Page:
But God. Two of the greatest words in all of scripture.
The hype tells us we’re wonderful and adorable and a really big deal. The cross tells us we were children of wrath but are now objects of God’s mercy.
As a worship leader, to be effective you have to be deflective. People will sinfully want to praise you. You’ll sinfully want to receive it and believe it. Don’t. Deflect the praise of man and direct your own need to make much of something great onto the One who is rich in mercy and worthy of every bit of hype we can muster.
4 thoughts on “Don’t Believe Your Own Hype”
Thanks for this post. I have a question…
I get a lot of comments that tend to lean to the “entertainment” side. I get a lot of “we love your music” or “we love the energy that you bring” or “you are doing a great job up there.”
Any deflection techniques you could recommend? I want to point them to Jesus, not me.
Hey Scott- I used to wonder the same thing, wanting to
deflect every comment people made to me toward Jesus, and a
more-experienced worship leader told me that it was OK to just say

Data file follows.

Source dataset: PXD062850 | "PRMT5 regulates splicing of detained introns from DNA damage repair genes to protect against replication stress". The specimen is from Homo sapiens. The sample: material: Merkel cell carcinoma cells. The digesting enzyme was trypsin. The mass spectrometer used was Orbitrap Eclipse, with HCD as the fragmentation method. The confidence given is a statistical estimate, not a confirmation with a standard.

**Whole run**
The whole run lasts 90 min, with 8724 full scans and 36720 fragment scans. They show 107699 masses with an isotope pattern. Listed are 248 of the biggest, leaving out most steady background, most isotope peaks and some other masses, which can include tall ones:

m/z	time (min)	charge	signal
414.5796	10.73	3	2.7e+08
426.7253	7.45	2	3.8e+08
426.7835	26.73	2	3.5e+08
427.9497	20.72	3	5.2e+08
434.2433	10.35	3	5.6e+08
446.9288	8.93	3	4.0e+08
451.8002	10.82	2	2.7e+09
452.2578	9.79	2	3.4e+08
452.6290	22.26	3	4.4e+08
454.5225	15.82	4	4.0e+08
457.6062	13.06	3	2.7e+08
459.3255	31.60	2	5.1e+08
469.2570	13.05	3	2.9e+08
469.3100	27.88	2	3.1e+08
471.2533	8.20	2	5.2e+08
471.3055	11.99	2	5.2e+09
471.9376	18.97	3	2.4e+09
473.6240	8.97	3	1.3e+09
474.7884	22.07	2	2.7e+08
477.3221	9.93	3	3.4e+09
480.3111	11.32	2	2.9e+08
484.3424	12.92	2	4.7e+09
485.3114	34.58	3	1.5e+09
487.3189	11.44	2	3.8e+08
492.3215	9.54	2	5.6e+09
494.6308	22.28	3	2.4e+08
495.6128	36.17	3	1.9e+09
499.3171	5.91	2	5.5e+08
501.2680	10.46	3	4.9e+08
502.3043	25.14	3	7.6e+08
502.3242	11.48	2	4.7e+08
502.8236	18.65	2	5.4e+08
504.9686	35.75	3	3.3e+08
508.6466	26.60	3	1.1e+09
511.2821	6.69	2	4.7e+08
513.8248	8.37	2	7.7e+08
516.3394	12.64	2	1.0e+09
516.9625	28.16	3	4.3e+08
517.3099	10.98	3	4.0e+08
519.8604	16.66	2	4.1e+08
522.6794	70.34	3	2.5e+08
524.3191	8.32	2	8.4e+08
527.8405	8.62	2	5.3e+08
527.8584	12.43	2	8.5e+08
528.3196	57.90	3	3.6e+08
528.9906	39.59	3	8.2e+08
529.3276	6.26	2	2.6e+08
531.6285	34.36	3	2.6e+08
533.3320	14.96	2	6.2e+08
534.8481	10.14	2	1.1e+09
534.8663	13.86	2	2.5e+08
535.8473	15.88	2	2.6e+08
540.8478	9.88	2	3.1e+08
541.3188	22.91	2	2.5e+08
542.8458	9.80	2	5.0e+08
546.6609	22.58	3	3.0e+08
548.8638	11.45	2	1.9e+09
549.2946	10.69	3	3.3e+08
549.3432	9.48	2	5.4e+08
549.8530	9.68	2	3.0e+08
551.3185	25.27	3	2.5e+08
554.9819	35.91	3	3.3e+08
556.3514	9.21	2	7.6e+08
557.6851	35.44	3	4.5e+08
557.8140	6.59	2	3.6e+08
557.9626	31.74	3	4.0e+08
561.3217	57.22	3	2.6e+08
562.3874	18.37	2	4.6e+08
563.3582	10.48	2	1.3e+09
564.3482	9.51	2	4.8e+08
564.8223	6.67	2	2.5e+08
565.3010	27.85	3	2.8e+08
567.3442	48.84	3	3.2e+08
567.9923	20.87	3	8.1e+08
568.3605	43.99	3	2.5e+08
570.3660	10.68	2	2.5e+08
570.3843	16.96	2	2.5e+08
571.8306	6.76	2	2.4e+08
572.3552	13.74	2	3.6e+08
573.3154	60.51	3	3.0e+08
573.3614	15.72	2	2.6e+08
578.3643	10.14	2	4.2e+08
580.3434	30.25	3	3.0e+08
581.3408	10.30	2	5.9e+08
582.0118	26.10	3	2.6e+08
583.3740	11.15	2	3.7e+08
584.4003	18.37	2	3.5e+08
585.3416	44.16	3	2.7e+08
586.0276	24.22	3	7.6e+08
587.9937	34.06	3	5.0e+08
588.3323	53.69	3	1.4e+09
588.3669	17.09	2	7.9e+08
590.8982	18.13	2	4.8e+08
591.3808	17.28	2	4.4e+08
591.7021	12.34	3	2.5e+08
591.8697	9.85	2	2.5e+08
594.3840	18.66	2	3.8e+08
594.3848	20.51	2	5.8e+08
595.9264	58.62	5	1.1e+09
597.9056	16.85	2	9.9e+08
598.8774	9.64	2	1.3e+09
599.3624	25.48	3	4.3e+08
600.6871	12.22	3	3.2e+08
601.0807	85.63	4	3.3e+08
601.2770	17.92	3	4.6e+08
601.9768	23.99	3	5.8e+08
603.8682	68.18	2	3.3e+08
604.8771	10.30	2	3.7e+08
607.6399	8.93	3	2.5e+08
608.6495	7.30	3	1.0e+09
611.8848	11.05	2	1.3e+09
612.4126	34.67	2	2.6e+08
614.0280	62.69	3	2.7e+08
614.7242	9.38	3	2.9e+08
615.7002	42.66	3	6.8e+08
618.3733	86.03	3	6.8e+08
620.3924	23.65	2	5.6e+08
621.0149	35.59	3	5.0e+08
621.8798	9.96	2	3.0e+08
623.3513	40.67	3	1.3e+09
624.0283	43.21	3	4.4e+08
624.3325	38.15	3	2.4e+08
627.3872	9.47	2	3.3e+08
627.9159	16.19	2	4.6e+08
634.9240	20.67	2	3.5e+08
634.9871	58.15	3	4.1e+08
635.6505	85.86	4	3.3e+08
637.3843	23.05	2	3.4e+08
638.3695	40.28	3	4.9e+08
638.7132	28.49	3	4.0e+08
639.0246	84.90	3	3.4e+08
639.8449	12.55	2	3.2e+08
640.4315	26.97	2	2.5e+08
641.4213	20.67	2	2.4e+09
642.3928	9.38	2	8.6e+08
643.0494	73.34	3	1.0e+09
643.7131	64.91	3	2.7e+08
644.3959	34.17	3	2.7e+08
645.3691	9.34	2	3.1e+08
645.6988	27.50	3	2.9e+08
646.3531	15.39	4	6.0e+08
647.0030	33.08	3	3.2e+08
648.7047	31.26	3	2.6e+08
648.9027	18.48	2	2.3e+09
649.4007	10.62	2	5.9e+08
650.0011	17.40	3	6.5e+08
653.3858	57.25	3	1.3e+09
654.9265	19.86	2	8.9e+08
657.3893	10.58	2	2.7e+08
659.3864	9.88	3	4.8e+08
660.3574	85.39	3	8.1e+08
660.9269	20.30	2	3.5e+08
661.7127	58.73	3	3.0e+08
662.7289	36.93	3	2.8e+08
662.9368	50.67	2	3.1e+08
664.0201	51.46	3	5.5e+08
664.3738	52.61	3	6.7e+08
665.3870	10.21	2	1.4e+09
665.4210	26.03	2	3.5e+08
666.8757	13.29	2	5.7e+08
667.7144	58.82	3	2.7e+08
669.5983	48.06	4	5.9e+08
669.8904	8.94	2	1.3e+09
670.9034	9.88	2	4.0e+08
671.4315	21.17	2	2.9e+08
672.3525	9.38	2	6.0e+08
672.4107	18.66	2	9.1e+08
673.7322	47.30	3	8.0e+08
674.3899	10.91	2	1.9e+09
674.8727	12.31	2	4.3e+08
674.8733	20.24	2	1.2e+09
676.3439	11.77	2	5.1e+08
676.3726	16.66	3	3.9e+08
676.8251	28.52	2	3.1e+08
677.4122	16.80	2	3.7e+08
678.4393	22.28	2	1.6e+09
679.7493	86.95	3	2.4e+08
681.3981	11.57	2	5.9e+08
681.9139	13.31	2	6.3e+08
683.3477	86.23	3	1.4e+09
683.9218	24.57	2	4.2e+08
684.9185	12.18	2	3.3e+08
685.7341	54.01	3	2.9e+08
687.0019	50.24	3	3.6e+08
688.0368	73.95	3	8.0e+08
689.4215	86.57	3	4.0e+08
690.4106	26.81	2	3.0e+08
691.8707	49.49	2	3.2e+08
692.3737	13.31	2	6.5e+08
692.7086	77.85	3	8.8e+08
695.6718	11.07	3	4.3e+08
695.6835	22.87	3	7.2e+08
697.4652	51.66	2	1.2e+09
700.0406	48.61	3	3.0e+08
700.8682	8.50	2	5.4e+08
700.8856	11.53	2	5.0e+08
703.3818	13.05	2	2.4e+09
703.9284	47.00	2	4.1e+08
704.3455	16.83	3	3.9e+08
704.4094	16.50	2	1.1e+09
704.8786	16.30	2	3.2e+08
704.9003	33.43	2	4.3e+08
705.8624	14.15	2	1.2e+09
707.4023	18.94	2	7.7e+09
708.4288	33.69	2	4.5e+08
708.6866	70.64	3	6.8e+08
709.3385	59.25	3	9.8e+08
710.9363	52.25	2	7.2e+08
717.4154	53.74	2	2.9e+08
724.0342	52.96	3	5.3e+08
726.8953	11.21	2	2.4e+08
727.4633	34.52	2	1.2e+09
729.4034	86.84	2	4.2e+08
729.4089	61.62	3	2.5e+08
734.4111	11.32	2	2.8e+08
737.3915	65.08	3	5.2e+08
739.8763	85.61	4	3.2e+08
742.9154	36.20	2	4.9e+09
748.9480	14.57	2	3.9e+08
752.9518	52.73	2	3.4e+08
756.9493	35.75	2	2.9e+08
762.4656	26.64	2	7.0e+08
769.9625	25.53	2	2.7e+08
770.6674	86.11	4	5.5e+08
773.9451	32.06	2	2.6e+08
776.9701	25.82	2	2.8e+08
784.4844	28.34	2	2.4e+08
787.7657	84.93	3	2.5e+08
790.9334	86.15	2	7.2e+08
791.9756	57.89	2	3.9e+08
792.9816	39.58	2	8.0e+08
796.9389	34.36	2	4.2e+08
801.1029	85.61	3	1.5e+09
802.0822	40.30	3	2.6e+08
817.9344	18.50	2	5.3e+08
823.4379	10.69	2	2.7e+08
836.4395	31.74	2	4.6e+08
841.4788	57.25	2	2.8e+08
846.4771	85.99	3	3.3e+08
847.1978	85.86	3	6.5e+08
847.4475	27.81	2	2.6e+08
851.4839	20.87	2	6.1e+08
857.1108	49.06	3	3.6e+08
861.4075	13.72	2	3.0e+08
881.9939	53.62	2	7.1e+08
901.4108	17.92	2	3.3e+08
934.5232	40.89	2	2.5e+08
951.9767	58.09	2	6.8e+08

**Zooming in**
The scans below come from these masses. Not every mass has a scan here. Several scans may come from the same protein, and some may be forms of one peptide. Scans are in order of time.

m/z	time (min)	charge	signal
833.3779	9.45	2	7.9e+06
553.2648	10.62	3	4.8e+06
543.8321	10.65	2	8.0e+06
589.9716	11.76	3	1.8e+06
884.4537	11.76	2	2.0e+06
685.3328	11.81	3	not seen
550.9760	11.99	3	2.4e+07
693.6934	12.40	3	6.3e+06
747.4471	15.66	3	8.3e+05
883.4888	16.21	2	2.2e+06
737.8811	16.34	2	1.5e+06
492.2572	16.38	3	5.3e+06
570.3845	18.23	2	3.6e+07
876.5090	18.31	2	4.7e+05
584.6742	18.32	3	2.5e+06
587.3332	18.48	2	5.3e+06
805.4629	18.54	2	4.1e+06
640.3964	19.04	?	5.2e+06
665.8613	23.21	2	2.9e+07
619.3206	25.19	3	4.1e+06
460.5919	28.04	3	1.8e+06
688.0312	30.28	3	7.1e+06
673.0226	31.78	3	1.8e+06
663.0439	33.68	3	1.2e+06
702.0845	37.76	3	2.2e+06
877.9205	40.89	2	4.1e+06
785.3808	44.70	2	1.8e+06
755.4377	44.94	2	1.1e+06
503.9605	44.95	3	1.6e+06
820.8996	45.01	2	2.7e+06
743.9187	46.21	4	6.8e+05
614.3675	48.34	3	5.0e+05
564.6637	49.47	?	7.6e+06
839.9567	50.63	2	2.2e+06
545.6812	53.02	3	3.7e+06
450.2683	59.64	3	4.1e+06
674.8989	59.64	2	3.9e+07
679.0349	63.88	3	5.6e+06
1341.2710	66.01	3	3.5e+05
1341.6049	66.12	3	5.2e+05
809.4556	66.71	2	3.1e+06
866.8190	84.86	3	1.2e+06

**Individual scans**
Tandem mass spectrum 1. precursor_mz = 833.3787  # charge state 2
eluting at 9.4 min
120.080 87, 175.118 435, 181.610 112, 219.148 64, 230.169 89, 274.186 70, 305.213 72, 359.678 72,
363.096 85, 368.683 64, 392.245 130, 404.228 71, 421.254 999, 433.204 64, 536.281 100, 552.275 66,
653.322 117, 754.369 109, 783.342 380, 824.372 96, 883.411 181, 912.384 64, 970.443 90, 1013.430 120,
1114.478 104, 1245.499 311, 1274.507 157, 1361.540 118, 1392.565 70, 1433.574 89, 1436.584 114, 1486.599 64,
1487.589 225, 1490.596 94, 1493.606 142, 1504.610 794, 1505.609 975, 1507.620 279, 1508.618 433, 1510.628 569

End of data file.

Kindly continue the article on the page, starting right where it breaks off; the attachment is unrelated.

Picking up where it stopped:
“Thank You”. Not really a need to give a lesson in worship theology
eveerytime some gives a compliment. But there are those occasions
where someone is “gushing” or going on-and-on where it might be a
good opportunity to teach/correct/deflect a bit.
Agreed. When we are really being humble, we’re not thinking of ourselves at all. Jesus said that when we have done what we’re supposed to do, we should remember that we are just servants doing our duty.
Some people have a spiritual gift for encouraging others, and it can really hurt them to be deflected or lectured when they are sincerely offering what they have. The workmen are worthy of their wages, and for me that means if someone in the body wants to bless me with encouragement, I should accept it humbly as a gift from God.
I know that as I’ve timidly approached people to offer them heartfelt encouragement, something stupid comes out of my mouth like “Your teeth were gleaming white today”. As an occasional worship leader I’ve received some comments (not nearly as odd) that seem superficial but might just be a weak expression of a deeper heart felt love for God, sprinkled with brotherly intention to encourage me.
Knowing the congregation, and seeing the pattern of fruit exhibited by the ones offering the comments, gives a good indication if their eyes are God focused or you focused. Just keep stepping aside and with the same grace of God that makes you humble, He will make them into the creature the adores and magnifies only Him.
This is a wonderful and concise article. What strikes me is to remember that the ONLY thing that makes ANY thing about us acceptable to God (including our praises) is Christ. THAT is a perspective grabber! Our technology, guitar chords, and tossled haricut do not make us worthy to praise the Father – only Christ’s finished work on the cross that reconciled us to him gives us ANY merit.